Book in Review: Don't Even Think About It by Sarah Mylnowski6:37 PM
Author: Sarah Mylnowski
Publisher: Delacorte Press
Publication Date: March 11, 2014
Hardcover: 336 pages
Synopsis (via Goodreads):
Contemporary teen fiction with romance, secrets, scandals, and ESP from the author of Ten Things We Did (And Probably Shouldn't Have).
We weren't always like this. We used to be average New York City high school sophomores. Until our homeroom went for flu shots. We were prepared for some side effects. Maybe a headache. Maybe a sore arm. We definitely didn't expect to get telepathic powers. But suddenly we could hear what everyone was thinking. Our friends. Our parents. Our crushes. Now we all know that Tess is in love with her best friend, Teddy. That Mackenzie cheated on Cooper. That, um, Nurse Carmichael used to be a stripper.
Since we've kept our freakish skill a secret, we can sit next to the class brainiac and ace our tests. We can dump our boyfriends right before they dump us. We know what our friends really think of our jeans, our breath, our new bangs. We always know what's coming. Some of us will thrive. Some of us will crack. None of us will ever be the same.
So stop obsessing about your ex. We're always listening.
This book has so much promise. The plot was unique and the writing was good but the way the story played out was, for me, unsatisfying. There are a lot of things that Mylnowski could have done with this story that would make me give it a 5-star rating. She could have made this a story that was so extraordinary and utterly unforgettable but she didn't. I had such high expectations for this book but in the end, I was sorely disappointed.
I felt like this book didn't stand out among all of the books in this genre. Though the writing was good and the pacing was okay, the story wasn't able to draw me in and keep me in. They found out that they have telepathy and they don't even put it to good use. Instead, they use it to find out some utterly mundane things like whether or not someone liked them back. Also, thoughts are, well, they're thoughts. Not every thought is verbalized. When I think of something, that thought doesn't appear as words. It was simply unbelievable that they would find these thoughts in people's minds in verbal form. I'm not sure if you can understand what I'm trying to say here. It's quite hard to explain. Another thing is how they were so adamant to keep this telepathy thing a secret. At first, I could understand why they wanted to keep the telepathy thing a secret. People would think that they were crazy or playing a prank. But even when they knew that the people from the place that did something about diseases (I don't know what it's called) knew about the telepathy and was looking for them and would believe them and would want to give them the cure, they still wouldn't tell. It frustrated me to no end.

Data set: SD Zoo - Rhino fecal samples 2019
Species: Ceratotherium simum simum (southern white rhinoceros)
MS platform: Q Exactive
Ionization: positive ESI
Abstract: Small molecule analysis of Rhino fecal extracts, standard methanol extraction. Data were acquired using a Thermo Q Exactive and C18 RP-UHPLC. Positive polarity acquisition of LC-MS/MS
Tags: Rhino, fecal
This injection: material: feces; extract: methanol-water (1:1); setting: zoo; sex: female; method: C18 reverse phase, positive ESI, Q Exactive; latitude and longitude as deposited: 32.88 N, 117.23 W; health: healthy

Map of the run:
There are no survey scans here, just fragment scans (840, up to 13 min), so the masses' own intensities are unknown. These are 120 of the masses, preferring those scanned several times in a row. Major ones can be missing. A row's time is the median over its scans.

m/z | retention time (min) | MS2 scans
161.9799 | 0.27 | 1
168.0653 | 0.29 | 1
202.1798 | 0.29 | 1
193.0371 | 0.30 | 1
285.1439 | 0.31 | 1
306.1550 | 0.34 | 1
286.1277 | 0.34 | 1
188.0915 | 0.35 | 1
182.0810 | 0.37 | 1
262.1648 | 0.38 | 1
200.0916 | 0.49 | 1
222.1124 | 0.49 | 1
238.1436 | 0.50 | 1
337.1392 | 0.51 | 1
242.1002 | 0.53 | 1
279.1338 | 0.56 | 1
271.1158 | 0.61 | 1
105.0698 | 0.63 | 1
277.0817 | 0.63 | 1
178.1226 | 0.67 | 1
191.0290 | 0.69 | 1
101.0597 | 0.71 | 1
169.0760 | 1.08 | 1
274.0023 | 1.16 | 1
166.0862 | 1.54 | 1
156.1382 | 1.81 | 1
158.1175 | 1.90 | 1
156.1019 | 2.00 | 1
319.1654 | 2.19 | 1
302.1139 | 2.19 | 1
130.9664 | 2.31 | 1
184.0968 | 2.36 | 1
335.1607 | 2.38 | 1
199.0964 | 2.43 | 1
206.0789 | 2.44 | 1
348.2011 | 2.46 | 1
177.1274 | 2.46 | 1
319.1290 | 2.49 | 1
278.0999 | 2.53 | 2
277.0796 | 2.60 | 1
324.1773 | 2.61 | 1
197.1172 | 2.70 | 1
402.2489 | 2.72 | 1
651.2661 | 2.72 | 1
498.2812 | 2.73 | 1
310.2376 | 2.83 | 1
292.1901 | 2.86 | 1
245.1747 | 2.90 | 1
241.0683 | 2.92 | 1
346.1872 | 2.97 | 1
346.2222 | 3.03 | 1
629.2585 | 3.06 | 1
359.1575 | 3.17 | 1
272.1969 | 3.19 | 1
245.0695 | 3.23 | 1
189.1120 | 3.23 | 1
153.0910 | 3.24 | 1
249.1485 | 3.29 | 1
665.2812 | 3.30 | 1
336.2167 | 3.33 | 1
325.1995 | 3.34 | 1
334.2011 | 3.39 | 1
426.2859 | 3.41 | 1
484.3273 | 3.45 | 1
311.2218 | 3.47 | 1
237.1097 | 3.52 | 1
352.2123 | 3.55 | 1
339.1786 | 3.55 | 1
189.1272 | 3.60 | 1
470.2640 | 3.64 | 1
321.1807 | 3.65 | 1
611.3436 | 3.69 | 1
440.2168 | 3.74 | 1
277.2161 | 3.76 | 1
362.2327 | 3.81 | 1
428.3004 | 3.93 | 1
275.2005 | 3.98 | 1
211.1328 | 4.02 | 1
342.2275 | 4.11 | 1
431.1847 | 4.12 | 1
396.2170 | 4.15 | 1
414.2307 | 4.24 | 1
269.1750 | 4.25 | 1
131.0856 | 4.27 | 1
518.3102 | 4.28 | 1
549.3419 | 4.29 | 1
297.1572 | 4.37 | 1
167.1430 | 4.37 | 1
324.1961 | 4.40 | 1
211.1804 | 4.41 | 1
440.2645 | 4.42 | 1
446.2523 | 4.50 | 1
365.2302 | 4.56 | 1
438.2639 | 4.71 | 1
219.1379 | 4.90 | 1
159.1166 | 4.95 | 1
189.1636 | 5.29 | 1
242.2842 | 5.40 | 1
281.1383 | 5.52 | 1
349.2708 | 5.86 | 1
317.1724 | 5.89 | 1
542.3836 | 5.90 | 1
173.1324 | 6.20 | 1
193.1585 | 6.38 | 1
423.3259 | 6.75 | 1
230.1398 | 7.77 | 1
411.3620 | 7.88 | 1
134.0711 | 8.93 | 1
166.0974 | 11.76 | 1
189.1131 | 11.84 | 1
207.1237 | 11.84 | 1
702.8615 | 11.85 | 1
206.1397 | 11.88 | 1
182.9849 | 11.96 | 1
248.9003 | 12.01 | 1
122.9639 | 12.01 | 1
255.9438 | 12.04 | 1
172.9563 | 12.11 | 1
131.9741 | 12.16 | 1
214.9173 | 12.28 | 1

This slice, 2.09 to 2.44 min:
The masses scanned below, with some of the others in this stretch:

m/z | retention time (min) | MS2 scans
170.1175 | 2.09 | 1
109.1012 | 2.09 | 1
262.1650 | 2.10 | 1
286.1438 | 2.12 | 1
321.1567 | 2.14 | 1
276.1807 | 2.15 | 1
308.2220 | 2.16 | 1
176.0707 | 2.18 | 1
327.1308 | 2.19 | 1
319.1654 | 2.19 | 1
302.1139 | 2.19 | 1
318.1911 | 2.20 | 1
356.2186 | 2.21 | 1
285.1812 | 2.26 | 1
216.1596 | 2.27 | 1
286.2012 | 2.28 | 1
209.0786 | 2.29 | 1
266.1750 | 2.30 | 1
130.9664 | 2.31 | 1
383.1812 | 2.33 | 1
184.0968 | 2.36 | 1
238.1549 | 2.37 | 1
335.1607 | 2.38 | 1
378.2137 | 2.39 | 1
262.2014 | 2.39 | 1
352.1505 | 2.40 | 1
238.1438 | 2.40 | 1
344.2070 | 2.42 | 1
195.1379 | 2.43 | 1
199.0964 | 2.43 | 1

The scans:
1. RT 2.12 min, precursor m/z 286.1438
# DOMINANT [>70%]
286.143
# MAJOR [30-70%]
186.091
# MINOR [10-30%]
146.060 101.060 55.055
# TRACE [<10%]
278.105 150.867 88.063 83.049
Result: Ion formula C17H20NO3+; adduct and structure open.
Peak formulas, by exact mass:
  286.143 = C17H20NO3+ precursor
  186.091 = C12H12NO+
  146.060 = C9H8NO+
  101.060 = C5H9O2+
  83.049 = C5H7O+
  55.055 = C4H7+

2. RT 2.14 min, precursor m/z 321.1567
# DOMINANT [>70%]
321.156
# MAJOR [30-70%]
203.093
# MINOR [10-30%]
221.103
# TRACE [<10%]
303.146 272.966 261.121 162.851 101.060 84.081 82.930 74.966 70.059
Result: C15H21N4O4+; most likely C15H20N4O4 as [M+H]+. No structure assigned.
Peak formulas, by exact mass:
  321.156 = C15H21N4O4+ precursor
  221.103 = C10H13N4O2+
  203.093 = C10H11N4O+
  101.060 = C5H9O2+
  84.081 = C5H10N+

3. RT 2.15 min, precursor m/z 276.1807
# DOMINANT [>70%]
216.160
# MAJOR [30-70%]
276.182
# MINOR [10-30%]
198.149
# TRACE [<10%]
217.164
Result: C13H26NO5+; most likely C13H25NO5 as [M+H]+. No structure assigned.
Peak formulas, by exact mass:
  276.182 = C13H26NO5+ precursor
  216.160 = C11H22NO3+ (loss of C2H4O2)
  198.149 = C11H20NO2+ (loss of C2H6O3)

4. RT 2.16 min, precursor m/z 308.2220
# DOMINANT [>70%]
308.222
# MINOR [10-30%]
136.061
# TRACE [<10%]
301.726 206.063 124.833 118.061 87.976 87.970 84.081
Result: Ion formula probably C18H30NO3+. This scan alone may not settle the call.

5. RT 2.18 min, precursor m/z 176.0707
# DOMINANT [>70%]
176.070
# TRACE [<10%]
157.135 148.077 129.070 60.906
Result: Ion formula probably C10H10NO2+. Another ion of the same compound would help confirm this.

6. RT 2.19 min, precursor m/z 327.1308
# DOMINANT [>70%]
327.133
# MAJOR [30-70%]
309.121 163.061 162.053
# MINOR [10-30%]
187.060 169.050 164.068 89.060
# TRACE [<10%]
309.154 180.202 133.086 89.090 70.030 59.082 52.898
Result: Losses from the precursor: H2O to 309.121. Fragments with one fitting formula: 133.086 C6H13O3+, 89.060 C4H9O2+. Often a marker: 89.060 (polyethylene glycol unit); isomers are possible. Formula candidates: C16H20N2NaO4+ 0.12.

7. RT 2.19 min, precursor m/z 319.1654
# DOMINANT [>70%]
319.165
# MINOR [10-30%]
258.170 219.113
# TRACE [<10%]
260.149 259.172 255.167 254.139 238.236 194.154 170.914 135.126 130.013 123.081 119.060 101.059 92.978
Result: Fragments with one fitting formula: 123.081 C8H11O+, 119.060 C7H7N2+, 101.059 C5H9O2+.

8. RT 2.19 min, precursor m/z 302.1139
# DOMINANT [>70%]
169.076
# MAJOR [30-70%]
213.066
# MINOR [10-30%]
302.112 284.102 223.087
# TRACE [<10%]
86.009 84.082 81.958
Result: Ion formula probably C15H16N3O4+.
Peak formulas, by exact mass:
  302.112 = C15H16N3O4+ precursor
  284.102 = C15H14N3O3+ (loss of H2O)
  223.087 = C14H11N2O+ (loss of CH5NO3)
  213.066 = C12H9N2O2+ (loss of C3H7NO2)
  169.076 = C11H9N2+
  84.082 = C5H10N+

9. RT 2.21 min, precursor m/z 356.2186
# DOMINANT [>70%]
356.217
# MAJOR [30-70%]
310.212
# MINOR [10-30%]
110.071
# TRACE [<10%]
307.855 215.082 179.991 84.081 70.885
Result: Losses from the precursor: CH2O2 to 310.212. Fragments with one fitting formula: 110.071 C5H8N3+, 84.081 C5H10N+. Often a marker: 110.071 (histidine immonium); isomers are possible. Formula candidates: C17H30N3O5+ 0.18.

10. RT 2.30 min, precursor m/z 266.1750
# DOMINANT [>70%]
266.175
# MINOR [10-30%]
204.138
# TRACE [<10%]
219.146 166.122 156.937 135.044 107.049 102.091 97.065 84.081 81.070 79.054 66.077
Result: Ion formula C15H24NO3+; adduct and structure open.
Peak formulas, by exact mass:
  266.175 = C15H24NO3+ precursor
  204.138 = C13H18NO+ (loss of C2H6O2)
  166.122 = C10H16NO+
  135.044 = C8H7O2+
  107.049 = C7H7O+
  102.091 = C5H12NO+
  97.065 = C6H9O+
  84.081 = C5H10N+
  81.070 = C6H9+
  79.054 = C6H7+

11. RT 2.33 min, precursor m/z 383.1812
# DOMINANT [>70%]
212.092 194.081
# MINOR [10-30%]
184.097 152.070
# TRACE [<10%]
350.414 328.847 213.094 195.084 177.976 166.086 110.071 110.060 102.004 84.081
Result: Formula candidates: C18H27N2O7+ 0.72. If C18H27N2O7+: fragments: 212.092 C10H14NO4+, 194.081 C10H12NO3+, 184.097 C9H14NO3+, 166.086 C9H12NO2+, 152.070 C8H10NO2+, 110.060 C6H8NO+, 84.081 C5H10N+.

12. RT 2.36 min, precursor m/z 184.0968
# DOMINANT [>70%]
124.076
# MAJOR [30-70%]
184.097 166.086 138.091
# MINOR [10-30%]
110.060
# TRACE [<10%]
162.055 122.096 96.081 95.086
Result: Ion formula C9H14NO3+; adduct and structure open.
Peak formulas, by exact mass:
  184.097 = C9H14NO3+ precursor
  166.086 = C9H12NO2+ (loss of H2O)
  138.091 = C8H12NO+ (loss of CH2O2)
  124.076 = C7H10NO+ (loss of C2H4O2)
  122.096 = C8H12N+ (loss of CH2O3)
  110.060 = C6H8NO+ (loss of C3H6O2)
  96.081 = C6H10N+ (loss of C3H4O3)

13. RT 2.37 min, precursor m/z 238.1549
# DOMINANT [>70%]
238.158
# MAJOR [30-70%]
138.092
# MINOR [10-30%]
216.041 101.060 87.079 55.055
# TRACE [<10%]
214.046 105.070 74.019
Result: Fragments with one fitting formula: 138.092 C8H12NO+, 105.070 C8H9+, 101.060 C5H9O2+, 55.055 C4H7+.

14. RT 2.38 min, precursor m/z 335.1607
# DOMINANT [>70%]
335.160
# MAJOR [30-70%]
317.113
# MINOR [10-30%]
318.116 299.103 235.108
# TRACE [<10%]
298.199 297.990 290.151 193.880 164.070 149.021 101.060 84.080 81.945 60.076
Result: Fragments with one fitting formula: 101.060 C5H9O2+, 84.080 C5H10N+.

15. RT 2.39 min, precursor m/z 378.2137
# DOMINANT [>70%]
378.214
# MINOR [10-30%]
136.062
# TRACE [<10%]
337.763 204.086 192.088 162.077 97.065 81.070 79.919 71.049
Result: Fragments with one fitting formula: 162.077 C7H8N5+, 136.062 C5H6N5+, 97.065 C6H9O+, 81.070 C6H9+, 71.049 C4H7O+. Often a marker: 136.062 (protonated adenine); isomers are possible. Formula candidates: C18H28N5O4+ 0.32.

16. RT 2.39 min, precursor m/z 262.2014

When I started this book, this was one of the first lines I saw:
It sounded so cool. I thought that the book would be sort of sci-fi-ish with lots of science-y stuff involved but I was wrong. It turned out to be quite ordinary. Just a story of mostly ordinary teenagers with completely ordinary problems and issues that just happen to have telepathy. I was just hoping for something a little more out of the ordinary.Maybe you think Olivia is telling the story. Or Mackenzie, or Cooper, or someone else in our homeroom you haven’t met yet.
It could be any of us.
But it’s not.
It’s all of us. We’re telling you this story together.
Also, they never really explained the science behind the telepathy and how they made the cure. They explained that it was in the flu shot but never said how it got there. They didn't even say what it was. They also didn't tell us how the cure worked. I was hoping that they would because that would make the story much more interesting and plausible.
But, on the other hand, I guess that this is a story that a lot of teenagers can relate to. All of their insecurities and problems, well, we've been through it too. Well, not the telepathy thing but the other problems. Worrying about saying the wrong things. Wondering what other people really think of you. The relatability (is this a word?) factor was one of the two stars I gave this book. The other star was because you could completely understand each character's motives. I didn't dislike any character in this book which is because I could understand them.
Have you read Don't Even Think About It by Sarah Mylnowski? What do you think about it? Leave a comment!